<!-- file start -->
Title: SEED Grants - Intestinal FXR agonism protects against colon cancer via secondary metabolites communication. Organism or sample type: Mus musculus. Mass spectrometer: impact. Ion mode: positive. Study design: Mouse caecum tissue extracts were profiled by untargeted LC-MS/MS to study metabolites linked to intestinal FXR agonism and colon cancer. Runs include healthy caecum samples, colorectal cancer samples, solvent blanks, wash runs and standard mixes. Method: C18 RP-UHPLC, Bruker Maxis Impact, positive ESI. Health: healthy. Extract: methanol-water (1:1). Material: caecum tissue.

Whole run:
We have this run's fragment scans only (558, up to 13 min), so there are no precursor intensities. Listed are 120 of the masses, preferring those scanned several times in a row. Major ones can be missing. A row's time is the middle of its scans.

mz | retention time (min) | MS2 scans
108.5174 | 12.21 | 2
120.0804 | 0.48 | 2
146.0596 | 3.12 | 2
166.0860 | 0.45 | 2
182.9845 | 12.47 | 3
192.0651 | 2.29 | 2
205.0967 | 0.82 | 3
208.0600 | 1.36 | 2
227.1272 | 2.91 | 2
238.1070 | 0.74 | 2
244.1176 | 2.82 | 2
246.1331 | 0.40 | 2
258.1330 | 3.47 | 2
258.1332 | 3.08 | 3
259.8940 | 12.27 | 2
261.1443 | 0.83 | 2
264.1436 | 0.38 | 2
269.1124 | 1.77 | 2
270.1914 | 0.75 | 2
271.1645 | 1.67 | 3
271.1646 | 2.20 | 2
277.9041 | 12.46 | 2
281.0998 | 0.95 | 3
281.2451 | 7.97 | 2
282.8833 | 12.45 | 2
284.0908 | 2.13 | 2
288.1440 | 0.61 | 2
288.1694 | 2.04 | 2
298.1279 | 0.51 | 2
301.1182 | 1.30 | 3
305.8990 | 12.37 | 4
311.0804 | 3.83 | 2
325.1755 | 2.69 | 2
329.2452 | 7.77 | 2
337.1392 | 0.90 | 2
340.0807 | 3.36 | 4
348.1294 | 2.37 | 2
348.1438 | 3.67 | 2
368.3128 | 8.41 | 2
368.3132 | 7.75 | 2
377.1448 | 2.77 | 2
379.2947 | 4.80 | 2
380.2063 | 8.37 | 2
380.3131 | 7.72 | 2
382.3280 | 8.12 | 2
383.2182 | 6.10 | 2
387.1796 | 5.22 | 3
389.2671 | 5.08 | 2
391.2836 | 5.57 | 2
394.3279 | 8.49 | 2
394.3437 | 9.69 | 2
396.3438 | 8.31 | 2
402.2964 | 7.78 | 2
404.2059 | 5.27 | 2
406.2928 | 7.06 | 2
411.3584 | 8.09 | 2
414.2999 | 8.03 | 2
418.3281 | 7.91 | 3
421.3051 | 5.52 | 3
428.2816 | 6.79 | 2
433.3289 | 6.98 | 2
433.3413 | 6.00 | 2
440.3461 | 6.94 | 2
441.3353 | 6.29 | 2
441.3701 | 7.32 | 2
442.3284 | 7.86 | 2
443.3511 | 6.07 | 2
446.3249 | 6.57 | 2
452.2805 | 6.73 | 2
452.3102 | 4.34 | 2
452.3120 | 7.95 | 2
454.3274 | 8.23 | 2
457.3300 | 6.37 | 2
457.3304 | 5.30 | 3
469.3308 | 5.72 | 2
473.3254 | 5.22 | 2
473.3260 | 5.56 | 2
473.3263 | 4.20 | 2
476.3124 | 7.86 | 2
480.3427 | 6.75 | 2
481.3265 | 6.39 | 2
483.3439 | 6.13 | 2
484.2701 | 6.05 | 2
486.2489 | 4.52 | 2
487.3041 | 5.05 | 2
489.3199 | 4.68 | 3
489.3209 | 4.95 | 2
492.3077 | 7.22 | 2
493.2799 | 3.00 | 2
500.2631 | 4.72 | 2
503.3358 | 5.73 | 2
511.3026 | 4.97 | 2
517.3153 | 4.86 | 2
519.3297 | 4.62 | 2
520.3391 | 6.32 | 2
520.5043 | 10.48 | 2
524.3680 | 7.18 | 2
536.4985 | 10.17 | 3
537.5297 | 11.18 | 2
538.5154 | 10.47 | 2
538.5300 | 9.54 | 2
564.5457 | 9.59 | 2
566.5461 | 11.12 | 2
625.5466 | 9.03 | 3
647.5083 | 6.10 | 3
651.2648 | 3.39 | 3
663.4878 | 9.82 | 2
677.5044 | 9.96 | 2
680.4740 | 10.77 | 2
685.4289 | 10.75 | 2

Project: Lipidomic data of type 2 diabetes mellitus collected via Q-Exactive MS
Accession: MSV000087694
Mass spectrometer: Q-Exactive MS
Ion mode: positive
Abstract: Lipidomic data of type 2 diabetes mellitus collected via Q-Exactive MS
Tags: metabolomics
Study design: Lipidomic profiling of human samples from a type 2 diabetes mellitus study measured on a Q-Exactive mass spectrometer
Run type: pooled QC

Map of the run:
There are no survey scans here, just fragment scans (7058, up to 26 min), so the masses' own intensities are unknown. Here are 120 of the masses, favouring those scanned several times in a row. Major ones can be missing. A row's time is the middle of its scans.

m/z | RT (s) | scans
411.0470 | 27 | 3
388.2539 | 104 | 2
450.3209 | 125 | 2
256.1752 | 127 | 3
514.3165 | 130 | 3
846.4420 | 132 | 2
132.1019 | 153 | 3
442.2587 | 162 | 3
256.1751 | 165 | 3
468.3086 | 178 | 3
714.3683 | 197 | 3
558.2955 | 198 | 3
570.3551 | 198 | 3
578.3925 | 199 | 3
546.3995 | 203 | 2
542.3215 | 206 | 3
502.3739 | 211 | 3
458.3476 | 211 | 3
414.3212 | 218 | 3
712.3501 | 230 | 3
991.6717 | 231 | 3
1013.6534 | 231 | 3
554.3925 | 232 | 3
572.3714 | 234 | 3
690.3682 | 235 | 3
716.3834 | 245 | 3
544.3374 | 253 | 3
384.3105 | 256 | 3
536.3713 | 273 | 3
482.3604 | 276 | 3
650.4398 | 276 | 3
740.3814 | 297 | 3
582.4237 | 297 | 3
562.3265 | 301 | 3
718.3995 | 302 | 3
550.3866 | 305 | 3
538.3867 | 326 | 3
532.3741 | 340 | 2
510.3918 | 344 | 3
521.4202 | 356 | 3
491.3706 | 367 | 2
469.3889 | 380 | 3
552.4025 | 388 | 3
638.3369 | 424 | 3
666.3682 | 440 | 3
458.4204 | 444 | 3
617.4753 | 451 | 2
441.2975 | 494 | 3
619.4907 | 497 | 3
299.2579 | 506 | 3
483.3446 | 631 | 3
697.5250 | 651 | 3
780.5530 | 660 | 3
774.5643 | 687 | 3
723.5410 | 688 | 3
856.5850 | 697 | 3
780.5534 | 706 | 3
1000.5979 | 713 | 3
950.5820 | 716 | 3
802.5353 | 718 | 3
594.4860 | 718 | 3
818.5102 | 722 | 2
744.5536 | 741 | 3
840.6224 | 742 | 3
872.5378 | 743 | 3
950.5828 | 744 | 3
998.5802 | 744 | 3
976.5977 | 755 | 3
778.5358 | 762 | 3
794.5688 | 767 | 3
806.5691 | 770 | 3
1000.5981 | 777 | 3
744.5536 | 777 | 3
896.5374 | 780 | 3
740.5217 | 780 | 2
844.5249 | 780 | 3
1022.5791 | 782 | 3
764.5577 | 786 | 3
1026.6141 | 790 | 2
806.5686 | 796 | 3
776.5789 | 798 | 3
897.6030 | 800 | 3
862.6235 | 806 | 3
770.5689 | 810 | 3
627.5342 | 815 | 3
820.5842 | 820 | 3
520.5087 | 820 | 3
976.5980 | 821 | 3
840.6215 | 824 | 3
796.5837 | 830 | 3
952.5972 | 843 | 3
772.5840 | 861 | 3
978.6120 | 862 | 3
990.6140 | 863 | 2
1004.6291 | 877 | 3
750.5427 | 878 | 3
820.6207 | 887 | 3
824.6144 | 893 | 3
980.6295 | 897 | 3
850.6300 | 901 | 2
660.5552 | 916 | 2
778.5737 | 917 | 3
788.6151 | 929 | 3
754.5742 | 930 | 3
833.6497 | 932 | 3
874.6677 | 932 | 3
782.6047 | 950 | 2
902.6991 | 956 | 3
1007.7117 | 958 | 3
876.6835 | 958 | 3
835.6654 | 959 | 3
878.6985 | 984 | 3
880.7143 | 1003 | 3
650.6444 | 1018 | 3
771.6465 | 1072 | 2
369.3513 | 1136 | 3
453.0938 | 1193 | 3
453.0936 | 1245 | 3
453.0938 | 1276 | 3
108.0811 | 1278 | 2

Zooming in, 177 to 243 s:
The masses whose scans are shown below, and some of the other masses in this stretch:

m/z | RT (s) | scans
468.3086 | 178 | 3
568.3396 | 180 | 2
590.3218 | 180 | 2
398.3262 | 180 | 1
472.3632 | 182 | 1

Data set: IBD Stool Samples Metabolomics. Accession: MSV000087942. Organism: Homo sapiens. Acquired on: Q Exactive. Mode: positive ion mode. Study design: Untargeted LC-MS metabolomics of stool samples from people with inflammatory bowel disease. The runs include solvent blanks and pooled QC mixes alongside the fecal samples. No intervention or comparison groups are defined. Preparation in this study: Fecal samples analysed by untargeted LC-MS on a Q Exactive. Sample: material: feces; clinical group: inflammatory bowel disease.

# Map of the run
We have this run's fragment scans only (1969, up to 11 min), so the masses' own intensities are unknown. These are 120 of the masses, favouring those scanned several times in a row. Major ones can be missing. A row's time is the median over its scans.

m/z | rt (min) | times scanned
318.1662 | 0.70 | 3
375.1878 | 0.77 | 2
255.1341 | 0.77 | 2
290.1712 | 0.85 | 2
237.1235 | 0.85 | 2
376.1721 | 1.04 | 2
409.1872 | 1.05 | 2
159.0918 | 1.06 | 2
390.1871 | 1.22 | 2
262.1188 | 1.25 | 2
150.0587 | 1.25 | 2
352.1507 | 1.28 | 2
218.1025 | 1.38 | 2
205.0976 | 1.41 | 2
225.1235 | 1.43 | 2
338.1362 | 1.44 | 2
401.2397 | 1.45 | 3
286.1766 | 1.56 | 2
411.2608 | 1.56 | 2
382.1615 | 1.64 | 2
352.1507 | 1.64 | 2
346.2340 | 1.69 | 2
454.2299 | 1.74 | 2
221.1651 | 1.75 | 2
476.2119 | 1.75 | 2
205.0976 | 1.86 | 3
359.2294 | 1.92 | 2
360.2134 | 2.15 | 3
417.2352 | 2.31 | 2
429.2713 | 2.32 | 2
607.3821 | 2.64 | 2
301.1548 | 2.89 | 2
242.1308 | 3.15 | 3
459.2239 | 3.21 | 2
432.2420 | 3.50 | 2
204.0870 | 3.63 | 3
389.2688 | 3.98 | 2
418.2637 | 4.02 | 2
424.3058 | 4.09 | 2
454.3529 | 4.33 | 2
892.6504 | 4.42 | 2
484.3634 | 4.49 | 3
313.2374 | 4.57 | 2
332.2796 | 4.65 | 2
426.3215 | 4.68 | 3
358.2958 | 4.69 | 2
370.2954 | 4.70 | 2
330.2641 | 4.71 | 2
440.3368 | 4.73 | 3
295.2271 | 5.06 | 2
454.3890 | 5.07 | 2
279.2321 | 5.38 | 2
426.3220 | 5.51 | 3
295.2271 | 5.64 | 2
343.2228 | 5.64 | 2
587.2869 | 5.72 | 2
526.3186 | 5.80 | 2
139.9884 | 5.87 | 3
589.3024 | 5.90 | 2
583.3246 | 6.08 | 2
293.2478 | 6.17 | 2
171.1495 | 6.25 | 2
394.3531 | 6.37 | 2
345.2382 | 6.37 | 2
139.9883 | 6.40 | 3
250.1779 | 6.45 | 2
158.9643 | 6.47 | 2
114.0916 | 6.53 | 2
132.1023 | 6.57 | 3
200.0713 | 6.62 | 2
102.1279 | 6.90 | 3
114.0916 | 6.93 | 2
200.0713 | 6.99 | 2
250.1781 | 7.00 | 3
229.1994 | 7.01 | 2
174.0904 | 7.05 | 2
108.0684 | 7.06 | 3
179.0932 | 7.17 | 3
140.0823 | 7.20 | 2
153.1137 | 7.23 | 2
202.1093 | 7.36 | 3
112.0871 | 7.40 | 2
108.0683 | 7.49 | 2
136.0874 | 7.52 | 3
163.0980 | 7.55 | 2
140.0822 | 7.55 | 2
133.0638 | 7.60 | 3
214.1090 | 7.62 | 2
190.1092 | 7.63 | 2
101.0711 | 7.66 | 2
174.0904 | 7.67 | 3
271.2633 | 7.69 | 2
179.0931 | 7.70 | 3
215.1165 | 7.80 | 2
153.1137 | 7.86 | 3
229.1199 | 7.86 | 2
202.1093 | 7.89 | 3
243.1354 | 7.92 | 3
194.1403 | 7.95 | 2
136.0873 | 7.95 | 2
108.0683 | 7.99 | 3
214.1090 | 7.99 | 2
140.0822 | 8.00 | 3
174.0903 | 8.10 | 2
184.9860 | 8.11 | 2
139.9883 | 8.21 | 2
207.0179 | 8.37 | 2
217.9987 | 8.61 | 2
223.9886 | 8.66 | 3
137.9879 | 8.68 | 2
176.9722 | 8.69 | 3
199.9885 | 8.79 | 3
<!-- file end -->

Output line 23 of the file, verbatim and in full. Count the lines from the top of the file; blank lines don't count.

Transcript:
270.1914 | 0.75 | 2